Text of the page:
P2P vs Web ~ keeping the genie in the bottle
Communication applications like email and ‘Instant Messaging’ (IM) are sometimes referred to as P2P or being closely related, because they are ‘user-to-user’ services. To make matters more confusing, the Banking and Finance industries use the term P2P to indicate ‘person-to-person’ financial transactions like those made through ‘Western Union’, and more recently, the internet payment service PayPal has been designated by the Banks as falling into this category. So when mainstream media or file-sharers and ‘geeks’ refer to P2P, they are talking about ‘network and device functionality’, but when Banks talk about ‘P2P’ they are talking about ‘people transferring money to each other, outside of the Banking system’.
All of the definitions indicate an increasing orientation toward a kind of ‘one-to-one’ connectivity rather than the one-to-many model of traditional media, ‘broadcast-television’ or the client/server paradigm of the WWW. The P2P meme also has a societal meaning in that it implies a cooperative approach to social-networking and commercial activity demonstrated in new forms of group-association and collective publishing on the internet. The ‘Wiki’ and the ‘Open-Source-Software’ movement being good examples of this broad trend. Michel Bauwens, in his work, ‘P2P and Human Evolution’ defines P2P as: “a form of human network-based organisation which rests upon the free participation of equipotent partners” This, could be called the ‘many-to-many’ movement, because it is one-to-one, on a mass scale.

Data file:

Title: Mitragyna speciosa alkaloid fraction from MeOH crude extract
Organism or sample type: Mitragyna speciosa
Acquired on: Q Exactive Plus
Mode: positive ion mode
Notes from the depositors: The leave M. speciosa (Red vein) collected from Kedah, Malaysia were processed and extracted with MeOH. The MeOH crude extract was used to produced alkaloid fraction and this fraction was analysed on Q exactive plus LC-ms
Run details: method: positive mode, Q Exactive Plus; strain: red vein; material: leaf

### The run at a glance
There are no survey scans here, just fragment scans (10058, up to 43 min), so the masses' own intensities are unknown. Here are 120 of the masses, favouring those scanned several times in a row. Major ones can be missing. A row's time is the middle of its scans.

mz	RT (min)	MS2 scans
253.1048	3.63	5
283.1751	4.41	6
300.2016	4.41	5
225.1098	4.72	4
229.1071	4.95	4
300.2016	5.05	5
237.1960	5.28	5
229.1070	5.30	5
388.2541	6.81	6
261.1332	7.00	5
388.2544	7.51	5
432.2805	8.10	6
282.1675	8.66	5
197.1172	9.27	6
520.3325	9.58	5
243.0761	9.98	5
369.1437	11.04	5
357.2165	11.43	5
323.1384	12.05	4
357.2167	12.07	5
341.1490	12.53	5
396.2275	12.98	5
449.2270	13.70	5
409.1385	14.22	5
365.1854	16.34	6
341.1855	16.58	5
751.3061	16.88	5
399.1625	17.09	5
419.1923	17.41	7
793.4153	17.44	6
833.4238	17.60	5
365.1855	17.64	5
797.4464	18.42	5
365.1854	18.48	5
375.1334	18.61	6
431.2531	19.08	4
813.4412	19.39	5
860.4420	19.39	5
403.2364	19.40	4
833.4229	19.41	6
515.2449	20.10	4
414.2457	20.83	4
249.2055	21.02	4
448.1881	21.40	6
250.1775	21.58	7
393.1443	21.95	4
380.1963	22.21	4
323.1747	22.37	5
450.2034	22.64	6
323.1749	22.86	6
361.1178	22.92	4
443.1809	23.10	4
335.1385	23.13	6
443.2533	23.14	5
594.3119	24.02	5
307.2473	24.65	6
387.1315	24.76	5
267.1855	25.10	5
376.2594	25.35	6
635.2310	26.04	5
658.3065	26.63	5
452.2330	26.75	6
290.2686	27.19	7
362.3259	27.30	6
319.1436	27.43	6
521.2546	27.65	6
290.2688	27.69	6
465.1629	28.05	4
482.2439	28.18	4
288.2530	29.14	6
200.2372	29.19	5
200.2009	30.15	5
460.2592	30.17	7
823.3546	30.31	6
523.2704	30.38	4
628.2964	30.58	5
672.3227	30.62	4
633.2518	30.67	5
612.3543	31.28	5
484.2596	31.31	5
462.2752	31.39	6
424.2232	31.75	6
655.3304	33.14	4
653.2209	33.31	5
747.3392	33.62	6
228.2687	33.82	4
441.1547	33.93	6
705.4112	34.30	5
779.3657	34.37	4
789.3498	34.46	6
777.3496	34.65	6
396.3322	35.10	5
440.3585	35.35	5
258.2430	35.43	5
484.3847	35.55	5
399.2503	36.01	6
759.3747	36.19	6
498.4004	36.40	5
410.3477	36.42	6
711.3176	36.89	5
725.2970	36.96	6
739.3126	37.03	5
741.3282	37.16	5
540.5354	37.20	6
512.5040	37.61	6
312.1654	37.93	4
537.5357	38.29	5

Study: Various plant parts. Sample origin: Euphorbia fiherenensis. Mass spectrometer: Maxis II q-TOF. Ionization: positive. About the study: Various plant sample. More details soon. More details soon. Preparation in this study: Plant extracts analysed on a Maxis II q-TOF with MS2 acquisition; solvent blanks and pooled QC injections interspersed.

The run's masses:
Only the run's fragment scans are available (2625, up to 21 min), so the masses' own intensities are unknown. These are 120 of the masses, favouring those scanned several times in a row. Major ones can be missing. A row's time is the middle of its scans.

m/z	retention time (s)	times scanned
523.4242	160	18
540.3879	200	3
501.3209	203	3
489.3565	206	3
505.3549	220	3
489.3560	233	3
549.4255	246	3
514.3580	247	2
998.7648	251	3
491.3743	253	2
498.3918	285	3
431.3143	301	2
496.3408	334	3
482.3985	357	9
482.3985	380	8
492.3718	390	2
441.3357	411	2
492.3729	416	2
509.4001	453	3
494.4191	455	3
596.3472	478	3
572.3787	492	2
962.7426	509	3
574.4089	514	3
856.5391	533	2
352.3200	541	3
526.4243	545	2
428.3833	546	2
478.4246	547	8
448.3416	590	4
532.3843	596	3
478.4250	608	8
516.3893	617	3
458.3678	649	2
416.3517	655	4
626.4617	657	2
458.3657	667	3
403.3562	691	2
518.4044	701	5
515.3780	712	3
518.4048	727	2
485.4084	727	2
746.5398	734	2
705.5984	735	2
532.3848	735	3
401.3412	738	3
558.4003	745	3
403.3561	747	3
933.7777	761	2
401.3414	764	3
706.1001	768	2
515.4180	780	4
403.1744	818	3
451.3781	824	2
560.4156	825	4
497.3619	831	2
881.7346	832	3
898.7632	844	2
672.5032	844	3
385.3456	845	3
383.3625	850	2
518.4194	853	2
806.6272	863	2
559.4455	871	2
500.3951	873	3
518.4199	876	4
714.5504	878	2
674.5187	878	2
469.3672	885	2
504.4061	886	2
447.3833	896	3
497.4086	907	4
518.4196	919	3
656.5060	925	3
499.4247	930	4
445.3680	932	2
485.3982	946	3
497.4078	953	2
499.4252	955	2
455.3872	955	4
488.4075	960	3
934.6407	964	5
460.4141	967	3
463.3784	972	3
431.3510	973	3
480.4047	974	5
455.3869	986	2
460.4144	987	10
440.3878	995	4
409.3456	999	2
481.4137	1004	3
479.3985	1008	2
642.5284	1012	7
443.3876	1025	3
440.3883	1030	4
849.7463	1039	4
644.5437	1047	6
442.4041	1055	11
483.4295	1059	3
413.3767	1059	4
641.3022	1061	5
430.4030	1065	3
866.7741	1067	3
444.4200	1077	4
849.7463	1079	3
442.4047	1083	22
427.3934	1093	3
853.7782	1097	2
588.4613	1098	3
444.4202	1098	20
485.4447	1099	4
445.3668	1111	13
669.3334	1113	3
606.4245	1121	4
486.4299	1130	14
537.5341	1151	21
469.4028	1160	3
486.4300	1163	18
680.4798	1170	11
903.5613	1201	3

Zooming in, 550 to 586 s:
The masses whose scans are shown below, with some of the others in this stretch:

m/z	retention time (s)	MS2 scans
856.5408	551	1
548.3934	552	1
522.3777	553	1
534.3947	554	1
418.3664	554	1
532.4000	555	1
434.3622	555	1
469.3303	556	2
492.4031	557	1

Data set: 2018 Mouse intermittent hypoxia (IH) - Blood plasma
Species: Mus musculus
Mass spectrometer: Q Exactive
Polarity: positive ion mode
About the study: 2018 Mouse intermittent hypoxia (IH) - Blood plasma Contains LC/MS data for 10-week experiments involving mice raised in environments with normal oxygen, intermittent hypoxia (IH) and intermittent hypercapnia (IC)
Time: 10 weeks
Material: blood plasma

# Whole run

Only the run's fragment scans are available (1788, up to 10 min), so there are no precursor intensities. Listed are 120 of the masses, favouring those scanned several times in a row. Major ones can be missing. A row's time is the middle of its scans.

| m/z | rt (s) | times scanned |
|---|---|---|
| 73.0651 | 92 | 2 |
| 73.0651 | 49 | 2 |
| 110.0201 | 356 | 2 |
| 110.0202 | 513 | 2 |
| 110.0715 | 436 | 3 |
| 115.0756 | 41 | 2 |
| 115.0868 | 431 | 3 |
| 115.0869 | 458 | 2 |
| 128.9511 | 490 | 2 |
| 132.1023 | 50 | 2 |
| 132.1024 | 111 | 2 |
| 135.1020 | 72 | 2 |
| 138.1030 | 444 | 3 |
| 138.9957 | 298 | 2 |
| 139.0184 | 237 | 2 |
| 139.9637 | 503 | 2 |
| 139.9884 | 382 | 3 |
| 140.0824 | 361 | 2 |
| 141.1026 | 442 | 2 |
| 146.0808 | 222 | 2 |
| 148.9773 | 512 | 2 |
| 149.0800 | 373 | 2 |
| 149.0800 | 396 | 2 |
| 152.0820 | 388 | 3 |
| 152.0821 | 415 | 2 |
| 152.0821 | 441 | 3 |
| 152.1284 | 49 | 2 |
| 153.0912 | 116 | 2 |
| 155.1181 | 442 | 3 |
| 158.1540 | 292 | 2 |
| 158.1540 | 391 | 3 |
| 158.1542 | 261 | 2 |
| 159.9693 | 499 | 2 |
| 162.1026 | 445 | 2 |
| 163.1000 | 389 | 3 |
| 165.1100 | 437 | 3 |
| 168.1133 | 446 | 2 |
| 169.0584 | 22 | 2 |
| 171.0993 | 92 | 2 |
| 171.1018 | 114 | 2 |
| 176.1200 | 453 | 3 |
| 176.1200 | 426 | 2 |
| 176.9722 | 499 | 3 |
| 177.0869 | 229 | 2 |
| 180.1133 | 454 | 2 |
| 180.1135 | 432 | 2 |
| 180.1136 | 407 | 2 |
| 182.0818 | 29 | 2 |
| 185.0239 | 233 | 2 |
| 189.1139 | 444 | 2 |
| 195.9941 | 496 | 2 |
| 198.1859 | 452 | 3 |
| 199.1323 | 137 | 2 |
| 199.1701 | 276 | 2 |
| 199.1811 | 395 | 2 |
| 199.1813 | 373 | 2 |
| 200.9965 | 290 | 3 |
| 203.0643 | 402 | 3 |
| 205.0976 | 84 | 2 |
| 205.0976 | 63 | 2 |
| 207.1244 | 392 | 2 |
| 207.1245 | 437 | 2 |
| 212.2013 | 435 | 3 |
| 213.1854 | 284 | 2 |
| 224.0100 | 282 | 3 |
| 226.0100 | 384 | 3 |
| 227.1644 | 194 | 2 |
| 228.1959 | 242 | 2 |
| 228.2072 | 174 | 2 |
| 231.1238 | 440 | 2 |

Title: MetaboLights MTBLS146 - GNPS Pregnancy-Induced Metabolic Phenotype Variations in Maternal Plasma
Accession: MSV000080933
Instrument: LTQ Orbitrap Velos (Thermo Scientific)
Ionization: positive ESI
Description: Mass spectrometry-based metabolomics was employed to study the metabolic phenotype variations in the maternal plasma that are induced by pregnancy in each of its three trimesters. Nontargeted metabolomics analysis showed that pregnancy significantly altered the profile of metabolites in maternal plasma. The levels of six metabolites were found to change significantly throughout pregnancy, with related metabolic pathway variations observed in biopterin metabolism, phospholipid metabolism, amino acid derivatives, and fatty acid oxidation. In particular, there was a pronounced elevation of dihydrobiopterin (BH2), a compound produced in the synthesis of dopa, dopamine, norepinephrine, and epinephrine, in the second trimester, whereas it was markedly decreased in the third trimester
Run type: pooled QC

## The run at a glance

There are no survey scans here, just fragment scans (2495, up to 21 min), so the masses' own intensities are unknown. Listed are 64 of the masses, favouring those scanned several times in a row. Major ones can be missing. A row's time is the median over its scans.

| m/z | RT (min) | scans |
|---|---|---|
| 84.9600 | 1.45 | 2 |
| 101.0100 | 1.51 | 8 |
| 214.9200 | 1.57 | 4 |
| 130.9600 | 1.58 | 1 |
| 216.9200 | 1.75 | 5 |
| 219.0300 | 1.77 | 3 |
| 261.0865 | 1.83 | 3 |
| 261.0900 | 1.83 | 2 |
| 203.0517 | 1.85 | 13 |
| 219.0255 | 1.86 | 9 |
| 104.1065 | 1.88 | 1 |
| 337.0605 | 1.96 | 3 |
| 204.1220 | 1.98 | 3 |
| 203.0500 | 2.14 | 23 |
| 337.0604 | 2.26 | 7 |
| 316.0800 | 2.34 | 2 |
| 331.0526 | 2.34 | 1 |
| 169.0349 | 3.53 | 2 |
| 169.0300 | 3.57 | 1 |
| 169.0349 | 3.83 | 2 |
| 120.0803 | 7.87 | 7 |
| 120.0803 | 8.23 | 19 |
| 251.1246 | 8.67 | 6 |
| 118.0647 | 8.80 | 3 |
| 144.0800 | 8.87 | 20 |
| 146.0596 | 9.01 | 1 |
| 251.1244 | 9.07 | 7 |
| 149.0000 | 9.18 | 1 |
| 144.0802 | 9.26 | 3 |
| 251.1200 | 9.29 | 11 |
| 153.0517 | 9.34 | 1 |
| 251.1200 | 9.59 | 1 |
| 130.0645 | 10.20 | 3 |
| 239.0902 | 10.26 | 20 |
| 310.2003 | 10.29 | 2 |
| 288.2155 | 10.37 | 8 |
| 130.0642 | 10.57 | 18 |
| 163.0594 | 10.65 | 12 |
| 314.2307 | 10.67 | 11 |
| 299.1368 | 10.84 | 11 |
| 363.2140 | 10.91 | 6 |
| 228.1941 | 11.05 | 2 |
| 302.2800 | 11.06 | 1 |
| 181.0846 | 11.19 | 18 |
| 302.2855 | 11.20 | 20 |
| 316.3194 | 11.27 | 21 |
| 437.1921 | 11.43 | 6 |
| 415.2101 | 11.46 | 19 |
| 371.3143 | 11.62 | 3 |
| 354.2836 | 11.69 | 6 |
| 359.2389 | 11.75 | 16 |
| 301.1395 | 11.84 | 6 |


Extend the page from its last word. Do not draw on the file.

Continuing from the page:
The social phenomenon of P2P usage that is gaining strength on the internet, is a kind of pluralistic global super-community with a theoretically unlimited number of widely dispersed users. To join this community is to subscribe to a system of shared resources and distributed ownership, where all users contribute their own capital resource, their computer and processing power, to the open community. For internet users, being part of this new phenomenon is an innately communal and social process.
The thing that is often overlooked is that some of the biggest successes on the web, YouTube, MySpace and Facebook for instance, are facilitating aspects of the many-to-many/peer-to-peer movement, but doing so within the constraints of the client-server system of the web. This produces a weird kind of asymmetry. The users are creating the content, and the web vendors are trying to keep the genie in the bottle. Its all about control... When users are finally given the keys to the toy cupboard, I don't think they will want to give them back.